When I work with people to help them navigate a career transition, I spend quite a bit of time helping them become aware of the reasons they’re looking to pivot. Believe it or not, my clients rarely want to go through the tedious job search process just for more money. We usually discover that there’s a deeper reason why they want to leave.
The average American changes jobs 12 or 13 times between the ages of 18 and 52. Of course, they do it for many different reasons. The research shows that often, people rarely leave jobs; instead, they leave managers and leadership. That’s a valid reason for making a move — but I’ve observed that it can also get in the way of exploring what you truly want from a change.
As you start your next job search, do these six things. They’ll help you think through your career transition comprehensively, uncover the deeper reasons for your move, and effectively search for the right new job so that a few months into it, you aren’t feeling the same way you feel right now.
1. Ask yourself the tough questions
Why do you want to change jobs or career paths? What work do you want to do? What skills and strengths do you have that are underused in your current role? What qualities do you wish your manager had? How do you want to grow as a professional?
Take time to inventory what is and isn’t working in your career right now. Whatever issues you don’t address as you make this transition will pop up again in your next role, so it’s worth making space to deeply reflect on what is most important to you — everything from the day-to-day work you do to who supervises you and their leadership style.
This involves exploring your values: What’s most important to you in life, not just at work? It can help to imagine the strongest, boldest, most courageous version of yourself and ask, “What would this version of me be doing if nothing was in the way?” Knowing what you value most can help you explore new directions and push past whatever’s been holding you back.
Once you’ve explored your values, take inventory of the value you bring. Good questions here include: What have you loved doing in your past jobs? Which tasks? Which experiences? What have you been really good at? What did you get positive feedback about? This will help you widen your perspective so you’re open to opportunities you may not have thought about before.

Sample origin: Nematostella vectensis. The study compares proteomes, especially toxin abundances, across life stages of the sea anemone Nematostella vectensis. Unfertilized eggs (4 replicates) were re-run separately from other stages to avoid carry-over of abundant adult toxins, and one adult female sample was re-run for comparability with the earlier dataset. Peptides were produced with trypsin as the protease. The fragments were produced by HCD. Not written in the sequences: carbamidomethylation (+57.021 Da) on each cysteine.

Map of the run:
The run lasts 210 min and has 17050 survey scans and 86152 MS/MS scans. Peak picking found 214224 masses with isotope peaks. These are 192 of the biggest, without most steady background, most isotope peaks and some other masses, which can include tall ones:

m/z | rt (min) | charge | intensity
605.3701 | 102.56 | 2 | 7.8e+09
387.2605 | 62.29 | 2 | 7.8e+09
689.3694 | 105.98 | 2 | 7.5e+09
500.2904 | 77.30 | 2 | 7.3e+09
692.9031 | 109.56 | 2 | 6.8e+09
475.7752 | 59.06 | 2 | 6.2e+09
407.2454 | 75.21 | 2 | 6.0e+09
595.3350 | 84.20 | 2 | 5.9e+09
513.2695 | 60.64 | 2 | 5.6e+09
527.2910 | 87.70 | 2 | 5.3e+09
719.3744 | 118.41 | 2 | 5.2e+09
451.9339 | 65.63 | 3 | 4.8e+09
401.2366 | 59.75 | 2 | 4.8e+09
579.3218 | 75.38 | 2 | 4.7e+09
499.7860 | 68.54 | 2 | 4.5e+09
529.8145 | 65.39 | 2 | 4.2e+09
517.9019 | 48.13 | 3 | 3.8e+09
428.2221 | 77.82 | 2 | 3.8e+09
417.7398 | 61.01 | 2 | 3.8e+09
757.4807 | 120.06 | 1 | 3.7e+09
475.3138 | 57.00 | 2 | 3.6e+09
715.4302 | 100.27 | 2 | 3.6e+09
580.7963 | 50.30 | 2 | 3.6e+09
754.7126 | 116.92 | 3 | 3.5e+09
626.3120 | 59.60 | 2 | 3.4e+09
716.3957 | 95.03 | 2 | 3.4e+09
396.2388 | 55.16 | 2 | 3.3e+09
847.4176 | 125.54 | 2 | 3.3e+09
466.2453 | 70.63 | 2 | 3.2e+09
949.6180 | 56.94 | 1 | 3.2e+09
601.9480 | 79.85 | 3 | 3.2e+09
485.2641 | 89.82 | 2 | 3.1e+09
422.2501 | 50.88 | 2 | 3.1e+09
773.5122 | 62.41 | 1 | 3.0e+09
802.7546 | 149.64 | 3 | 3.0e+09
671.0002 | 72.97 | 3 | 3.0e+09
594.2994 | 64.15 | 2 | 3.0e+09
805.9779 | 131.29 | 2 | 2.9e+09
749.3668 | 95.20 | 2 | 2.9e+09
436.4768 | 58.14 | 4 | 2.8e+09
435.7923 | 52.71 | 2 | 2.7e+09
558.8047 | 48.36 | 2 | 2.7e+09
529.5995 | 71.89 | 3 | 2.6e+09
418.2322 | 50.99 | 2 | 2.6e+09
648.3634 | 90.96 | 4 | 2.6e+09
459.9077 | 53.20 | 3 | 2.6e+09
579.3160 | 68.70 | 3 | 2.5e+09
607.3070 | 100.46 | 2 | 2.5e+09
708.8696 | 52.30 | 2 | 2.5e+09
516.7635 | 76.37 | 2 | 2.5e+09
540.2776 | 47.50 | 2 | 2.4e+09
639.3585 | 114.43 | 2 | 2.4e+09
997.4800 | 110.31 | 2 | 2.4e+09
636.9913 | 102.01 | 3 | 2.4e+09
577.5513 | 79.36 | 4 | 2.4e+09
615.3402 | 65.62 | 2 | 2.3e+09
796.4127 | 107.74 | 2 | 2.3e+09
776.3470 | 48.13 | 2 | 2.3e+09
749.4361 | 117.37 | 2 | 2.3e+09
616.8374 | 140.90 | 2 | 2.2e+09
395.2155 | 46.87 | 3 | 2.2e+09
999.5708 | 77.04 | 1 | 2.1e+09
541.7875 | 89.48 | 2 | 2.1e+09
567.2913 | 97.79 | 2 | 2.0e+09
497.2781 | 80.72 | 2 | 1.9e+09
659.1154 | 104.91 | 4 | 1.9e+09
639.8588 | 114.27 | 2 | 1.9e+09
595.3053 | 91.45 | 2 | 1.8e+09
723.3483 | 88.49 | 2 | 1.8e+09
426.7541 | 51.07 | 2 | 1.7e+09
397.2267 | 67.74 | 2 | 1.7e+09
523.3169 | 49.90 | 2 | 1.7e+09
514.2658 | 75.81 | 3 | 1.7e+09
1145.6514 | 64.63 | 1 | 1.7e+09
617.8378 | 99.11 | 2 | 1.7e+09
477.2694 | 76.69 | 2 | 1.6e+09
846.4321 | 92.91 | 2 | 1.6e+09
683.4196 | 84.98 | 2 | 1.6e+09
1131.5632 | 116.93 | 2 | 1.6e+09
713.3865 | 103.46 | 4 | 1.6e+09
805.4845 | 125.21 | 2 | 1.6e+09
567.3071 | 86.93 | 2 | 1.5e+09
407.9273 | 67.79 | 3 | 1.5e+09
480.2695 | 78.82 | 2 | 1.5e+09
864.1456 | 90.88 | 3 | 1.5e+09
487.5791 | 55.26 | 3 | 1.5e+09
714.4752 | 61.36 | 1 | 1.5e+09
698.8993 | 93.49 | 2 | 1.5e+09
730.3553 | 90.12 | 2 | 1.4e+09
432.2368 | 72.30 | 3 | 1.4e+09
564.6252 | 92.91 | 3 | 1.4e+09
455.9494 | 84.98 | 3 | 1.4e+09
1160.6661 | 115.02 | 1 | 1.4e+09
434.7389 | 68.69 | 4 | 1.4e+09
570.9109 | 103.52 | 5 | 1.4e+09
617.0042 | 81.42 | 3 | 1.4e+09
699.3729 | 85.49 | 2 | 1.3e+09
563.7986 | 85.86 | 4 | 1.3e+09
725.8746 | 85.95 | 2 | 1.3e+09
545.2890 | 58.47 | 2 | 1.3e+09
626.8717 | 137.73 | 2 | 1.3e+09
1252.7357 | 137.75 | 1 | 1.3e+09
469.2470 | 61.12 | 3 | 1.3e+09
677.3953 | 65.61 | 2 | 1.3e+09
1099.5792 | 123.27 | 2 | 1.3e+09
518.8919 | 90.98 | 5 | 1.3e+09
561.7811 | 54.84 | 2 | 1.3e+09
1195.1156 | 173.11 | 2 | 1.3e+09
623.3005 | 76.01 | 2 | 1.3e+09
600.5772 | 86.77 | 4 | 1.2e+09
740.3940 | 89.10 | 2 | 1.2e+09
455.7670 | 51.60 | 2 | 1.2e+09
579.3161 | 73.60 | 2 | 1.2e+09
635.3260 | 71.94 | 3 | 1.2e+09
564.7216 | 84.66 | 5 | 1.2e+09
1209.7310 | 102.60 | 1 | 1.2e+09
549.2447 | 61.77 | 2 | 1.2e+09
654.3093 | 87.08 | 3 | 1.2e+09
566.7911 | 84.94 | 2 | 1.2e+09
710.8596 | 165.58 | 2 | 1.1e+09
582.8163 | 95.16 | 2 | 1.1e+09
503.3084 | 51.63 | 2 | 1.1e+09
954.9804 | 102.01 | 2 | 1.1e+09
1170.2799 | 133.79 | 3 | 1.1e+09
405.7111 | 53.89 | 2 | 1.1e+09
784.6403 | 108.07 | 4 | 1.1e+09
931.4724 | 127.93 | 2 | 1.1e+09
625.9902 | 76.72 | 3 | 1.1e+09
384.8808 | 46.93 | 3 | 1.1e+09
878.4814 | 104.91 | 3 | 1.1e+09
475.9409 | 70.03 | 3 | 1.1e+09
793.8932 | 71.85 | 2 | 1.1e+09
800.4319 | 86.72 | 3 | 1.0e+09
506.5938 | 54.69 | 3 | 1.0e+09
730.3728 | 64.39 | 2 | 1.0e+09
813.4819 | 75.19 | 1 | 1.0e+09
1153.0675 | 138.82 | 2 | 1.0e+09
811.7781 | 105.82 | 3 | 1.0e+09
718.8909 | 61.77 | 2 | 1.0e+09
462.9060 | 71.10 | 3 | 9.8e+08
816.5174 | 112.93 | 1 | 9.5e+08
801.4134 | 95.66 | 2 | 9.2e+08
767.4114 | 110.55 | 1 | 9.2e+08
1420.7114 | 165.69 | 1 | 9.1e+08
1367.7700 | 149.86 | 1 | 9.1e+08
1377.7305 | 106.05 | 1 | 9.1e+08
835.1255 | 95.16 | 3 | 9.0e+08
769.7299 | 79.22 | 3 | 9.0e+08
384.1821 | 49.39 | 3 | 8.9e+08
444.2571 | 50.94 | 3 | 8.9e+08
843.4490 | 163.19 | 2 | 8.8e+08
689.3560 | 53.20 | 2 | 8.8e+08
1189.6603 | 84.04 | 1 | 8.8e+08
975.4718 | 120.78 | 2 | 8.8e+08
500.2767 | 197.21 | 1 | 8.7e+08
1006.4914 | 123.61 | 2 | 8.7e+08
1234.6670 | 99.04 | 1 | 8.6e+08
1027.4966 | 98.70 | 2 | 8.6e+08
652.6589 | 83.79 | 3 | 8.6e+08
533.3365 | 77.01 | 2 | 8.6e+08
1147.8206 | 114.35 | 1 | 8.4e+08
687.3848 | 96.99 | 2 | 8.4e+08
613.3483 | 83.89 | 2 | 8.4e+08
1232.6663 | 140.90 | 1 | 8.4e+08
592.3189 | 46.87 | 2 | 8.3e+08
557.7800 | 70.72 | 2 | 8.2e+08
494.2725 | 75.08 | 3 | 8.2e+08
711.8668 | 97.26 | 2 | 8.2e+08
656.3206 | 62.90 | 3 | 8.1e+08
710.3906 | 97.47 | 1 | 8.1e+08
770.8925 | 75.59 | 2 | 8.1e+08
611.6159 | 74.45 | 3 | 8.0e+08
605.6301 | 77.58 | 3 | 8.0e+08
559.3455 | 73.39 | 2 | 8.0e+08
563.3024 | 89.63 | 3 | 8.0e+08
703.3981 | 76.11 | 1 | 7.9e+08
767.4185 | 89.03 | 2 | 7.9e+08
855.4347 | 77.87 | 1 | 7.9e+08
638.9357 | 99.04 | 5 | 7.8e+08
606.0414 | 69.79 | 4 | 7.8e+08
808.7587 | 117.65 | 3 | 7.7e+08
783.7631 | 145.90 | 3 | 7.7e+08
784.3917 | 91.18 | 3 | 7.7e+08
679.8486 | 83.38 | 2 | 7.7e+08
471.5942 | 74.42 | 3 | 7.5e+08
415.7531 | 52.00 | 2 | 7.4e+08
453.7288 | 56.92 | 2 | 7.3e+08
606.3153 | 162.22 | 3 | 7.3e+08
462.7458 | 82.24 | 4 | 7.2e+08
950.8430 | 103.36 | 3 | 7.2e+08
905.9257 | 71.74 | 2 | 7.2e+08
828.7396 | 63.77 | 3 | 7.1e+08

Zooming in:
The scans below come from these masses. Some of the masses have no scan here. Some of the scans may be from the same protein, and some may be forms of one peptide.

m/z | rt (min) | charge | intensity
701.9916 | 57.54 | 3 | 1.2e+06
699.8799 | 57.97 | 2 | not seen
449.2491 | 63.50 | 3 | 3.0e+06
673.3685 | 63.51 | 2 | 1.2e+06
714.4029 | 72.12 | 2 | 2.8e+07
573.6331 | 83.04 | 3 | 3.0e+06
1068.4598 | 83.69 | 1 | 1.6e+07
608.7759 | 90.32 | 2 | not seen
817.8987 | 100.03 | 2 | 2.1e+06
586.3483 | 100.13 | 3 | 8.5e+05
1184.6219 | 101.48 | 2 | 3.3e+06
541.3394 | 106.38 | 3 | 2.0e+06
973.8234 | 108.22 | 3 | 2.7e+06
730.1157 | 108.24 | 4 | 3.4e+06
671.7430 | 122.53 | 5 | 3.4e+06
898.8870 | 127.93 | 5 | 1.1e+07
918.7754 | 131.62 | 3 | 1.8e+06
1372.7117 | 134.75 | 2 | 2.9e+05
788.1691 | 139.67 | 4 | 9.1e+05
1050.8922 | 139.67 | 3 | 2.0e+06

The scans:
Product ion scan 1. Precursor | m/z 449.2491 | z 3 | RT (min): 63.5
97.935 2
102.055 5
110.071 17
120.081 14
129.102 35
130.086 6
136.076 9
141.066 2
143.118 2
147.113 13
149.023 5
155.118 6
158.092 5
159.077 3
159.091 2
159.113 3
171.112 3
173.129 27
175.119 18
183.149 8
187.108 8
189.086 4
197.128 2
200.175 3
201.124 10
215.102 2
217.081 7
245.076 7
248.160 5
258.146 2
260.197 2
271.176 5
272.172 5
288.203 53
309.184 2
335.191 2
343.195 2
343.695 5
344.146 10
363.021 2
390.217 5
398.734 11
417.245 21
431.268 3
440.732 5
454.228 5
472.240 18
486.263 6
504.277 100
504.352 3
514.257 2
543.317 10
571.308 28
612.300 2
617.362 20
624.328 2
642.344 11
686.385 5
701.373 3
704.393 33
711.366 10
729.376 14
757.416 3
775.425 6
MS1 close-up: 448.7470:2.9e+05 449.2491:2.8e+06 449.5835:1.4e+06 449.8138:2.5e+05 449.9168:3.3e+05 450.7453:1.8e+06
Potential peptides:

And finally, what’s important to you in your work environment? Do you work better as more of a self-starter or with clearly delineated expectations and feedback? What makes you excited to work with a company? What is the most and least satisfying part of a workday for you? What benefits will you need?
2. Create a checklist for your new role
Take the information you gathered from your time of reflection. With it, you’ll create a checklist to help you evaluate the new role you’ll be seeking.
List out all the things that you’ve identified as important to you about companies you want to work for, roles you’ll be looking for, the workday you’re seeking, and the benefits you’ll need. Now, it’s time to rank them against each other. Maybe you feel drawn to work for a mission-driven company but don’t care as much about its size. Maybe you’d be cool with a commute for the right opportunity to really grow in a role. Maybe you value decision-making responsibilities in your workday, but don’t rank creativity as highly. Maybe you’re interested in a particular benefit and would be willing to rank salary a little lower if you could find it.
Once you’ve done that ranking, you’ll be confident you’re searching for the right things and can ask the right questions.
3. Search your network, not job titles
Far too often, we start our transition searching for titles — but as I’m sure you probably know by now, searching by job title is frustrating at best. Job titles can be so vague. They often don’t accurately reflect the work you’ll actually be doing in the job, and they can be almost impossible to decipher in terms of salary and compensation.
When the people I work with start a career transition, I ask them if they’re open to job searching in a different way, one that will produce results significantly faster. Of course, they’re eager to learn more, but roll their eyes when I say it involves networking. I laugh at their unique reactions but absolutely empathize with their agony.